Northland Property Investors' Association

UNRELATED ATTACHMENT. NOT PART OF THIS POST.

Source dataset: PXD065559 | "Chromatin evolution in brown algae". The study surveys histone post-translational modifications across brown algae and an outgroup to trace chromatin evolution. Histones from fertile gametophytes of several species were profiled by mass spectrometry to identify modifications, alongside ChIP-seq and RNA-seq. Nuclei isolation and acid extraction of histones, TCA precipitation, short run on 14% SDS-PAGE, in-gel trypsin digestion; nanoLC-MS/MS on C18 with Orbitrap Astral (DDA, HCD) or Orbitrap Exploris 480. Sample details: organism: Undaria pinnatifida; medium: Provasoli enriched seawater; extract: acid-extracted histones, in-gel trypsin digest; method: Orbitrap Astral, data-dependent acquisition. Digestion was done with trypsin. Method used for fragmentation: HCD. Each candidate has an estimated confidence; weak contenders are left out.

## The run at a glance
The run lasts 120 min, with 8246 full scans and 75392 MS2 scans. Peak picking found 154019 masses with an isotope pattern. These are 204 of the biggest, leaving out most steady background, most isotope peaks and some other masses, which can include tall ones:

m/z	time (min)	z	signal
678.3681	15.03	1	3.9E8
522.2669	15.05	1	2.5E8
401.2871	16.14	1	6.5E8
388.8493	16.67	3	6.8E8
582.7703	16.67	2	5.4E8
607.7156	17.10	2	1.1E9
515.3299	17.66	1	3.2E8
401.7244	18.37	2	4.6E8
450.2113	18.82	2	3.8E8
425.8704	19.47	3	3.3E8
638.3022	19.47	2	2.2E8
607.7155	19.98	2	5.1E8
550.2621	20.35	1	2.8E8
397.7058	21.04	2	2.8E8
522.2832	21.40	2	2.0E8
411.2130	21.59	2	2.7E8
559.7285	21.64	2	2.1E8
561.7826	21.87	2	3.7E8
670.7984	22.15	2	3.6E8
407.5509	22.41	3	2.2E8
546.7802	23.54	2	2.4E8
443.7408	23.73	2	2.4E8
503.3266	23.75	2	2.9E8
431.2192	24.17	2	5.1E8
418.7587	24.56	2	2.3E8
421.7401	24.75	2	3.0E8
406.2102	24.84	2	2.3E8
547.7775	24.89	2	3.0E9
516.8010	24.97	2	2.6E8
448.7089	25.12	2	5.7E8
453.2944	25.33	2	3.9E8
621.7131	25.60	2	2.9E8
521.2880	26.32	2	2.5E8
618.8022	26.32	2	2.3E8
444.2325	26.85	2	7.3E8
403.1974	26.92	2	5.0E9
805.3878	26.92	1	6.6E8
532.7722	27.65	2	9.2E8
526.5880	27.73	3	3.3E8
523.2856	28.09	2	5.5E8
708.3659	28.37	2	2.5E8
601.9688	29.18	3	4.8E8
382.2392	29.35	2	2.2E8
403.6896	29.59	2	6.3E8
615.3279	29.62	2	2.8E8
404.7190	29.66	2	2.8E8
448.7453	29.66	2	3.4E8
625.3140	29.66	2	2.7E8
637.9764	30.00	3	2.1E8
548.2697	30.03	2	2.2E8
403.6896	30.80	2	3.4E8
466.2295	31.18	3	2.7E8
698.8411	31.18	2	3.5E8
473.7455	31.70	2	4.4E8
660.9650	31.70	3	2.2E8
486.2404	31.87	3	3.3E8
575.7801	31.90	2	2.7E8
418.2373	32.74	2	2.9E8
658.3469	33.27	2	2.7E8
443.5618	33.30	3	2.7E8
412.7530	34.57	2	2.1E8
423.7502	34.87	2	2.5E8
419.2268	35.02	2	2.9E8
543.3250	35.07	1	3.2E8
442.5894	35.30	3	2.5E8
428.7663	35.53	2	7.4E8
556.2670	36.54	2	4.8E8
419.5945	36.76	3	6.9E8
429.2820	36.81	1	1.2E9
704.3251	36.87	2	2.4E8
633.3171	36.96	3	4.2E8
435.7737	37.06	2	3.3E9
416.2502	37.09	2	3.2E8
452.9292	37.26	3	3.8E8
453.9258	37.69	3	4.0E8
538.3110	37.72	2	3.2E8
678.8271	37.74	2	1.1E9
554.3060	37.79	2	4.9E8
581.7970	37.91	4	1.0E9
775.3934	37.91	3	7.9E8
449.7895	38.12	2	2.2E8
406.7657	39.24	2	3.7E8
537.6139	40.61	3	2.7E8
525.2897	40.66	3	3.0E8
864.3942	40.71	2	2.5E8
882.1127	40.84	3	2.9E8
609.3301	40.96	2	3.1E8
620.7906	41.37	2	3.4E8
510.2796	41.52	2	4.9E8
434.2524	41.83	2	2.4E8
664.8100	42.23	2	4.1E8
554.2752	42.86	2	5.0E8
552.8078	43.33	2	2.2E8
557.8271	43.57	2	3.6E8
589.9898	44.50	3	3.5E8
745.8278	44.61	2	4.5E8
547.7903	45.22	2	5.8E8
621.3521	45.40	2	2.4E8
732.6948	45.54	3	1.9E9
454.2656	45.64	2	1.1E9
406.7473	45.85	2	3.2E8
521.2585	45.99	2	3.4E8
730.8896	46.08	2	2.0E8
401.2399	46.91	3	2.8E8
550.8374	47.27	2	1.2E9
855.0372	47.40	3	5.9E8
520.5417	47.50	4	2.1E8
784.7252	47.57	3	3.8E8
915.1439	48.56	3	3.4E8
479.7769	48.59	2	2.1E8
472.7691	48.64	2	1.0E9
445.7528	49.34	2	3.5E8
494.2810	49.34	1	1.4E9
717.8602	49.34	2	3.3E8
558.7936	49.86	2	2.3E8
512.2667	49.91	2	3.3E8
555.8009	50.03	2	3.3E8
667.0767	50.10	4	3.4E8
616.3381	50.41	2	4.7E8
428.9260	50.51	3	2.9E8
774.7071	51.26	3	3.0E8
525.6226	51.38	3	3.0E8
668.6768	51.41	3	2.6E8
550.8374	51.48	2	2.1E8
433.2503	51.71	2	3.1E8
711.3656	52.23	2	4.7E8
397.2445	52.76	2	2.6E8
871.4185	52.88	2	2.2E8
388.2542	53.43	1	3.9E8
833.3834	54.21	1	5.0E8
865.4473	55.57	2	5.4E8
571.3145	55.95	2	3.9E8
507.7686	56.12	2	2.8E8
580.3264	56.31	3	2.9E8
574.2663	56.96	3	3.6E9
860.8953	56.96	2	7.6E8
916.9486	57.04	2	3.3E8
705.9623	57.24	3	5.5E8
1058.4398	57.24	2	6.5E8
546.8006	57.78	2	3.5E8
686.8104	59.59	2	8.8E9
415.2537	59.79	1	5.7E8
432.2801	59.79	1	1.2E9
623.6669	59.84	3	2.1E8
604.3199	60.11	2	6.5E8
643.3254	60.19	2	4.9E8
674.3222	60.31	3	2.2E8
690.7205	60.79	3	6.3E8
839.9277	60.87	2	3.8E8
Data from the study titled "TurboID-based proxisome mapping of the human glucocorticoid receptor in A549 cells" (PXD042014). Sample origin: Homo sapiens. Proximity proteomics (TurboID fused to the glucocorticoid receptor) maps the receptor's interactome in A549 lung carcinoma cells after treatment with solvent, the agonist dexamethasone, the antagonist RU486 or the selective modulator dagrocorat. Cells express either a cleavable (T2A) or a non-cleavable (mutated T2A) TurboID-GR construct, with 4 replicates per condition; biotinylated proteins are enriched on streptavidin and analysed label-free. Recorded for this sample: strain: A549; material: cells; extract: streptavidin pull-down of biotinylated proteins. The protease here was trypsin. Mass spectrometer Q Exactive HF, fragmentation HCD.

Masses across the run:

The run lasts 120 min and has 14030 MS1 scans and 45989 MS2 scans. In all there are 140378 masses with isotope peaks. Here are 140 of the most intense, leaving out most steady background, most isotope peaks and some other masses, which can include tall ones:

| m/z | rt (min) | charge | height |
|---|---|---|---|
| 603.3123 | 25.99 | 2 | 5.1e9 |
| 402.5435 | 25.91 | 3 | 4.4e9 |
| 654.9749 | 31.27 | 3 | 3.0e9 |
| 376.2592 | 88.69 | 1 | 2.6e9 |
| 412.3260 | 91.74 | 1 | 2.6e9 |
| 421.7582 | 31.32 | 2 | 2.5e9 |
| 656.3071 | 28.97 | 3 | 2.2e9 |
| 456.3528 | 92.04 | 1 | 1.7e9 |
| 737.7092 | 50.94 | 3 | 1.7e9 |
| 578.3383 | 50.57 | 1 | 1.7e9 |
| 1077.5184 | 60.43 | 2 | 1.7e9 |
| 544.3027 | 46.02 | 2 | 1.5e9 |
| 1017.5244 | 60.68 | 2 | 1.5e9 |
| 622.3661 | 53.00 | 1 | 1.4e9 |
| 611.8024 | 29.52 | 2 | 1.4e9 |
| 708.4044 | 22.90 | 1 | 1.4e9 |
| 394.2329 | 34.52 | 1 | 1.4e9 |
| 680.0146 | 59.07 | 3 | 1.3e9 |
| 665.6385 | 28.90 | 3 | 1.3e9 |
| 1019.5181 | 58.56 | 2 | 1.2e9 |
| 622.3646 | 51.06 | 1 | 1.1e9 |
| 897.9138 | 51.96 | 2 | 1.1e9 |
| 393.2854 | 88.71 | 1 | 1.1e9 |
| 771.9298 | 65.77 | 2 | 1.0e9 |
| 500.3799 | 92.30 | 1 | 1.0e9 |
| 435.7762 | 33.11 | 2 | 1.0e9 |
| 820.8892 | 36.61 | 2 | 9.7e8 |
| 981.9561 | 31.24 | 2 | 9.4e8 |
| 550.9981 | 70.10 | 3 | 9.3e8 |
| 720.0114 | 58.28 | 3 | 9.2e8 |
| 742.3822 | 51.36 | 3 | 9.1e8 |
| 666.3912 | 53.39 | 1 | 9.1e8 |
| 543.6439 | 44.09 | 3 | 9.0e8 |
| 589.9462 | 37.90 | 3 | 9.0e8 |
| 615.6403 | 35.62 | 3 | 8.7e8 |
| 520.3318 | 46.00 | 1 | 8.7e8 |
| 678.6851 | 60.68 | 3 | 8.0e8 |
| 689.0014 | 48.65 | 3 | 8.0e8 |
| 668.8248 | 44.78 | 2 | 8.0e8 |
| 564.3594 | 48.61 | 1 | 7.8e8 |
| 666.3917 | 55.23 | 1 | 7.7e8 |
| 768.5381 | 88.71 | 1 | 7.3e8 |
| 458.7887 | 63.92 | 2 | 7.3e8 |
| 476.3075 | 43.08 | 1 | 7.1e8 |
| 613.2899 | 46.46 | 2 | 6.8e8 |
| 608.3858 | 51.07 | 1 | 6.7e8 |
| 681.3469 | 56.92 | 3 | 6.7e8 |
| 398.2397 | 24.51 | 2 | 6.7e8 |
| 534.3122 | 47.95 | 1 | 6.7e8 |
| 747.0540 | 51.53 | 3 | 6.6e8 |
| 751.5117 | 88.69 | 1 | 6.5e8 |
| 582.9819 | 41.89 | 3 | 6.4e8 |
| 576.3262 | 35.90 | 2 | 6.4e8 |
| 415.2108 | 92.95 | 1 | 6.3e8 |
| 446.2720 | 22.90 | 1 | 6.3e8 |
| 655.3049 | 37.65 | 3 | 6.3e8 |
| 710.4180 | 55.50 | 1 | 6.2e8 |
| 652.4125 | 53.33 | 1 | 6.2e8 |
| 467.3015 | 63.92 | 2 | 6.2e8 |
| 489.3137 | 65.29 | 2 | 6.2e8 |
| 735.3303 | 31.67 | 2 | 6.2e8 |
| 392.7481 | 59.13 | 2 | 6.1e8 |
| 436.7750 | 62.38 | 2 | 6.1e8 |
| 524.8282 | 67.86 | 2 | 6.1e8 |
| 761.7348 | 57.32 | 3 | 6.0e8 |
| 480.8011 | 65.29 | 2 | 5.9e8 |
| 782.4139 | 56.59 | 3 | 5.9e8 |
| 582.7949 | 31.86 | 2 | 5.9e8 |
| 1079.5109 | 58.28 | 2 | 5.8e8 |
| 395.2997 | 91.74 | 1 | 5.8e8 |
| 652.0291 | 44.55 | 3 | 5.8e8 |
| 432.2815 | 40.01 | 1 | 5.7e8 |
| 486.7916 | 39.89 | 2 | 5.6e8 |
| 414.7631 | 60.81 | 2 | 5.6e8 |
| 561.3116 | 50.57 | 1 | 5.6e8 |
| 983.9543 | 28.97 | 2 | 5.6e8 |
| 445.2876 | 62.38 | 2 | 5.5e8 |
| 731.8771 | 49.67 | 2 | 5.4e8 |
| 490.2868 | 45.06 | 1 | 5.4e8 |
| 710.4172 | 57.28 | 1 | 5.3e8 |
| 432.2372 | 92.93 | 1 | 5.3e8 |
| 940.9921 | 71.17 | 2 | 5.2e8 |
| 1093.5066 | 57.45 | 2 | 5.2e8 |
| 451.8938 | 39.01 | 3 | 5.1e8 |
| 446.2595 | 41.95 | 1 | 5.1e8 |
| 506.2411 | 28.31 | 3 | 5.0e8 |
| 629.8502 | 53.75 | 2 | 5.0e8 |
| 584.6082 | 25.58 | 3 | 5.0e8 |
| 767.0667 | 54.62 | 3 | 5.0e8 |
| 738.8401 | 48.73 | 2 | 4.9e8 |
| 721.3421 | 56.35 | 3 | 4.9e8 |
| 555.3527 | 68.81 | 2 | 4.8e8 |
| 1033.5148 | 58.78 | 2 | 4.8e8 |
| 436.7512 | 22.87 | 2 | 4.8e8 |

There has been a decidedly mixed tenor to housing market data recently. Seasonally adjusted house sales rose 4.1% in February, but that followed a 12.4% fall in January. Market activity has clearly been slower in early-2015 than it was in late-2014, probably because the post-election rush of activity has faded. Meanwhile, data coming from the banking system such as mortgage approvals and housing credit growth has accelerated. And inventory levels on realestate. co.nz are extremely low. At this stage we remain comfortable with our forecast for 7.5% increase in nationwide house prices this year – Auckland will probably exceed that figure, while the rest of New Zealand is a little more subdued (including Christchurch). The main driver of this year’s house price inflation is low fixed mortgage rates – these are among the lowest mortgage rates New Zealanders have seen in a generation. And we see no scope for the Reserve Bank to push mortgage rates higher again this year. Consumer price inflation is awfully low, and that obliges the RBNZ to keep interest rates low. For some time we have been predicting that the Reserve Bank would take the only remaining available option for dealing with the overheating housing market – further restrictions on mortgage lending. Earlier this month an important step was taken in that direction. The RBNZ announced that it was consulting with banks on requirements that would require banks to set aside more capital if they lend to property investors. In and of itself this regulatory change would have only a modest impact on the interest rates that property investors actually face, and therefore the impact on the housing market will be small. However, the RBNZ also stated that the purpose of identifying property investors as a separate class of borrower “is partly to facilitate the introduction of a macro-prudential property investor policy, should that become necessary.” In other words, the RBNZ’s next move might be to tighten the availability of mortgage lending to property investors, over and above the restrictions that already apply to all borrowers.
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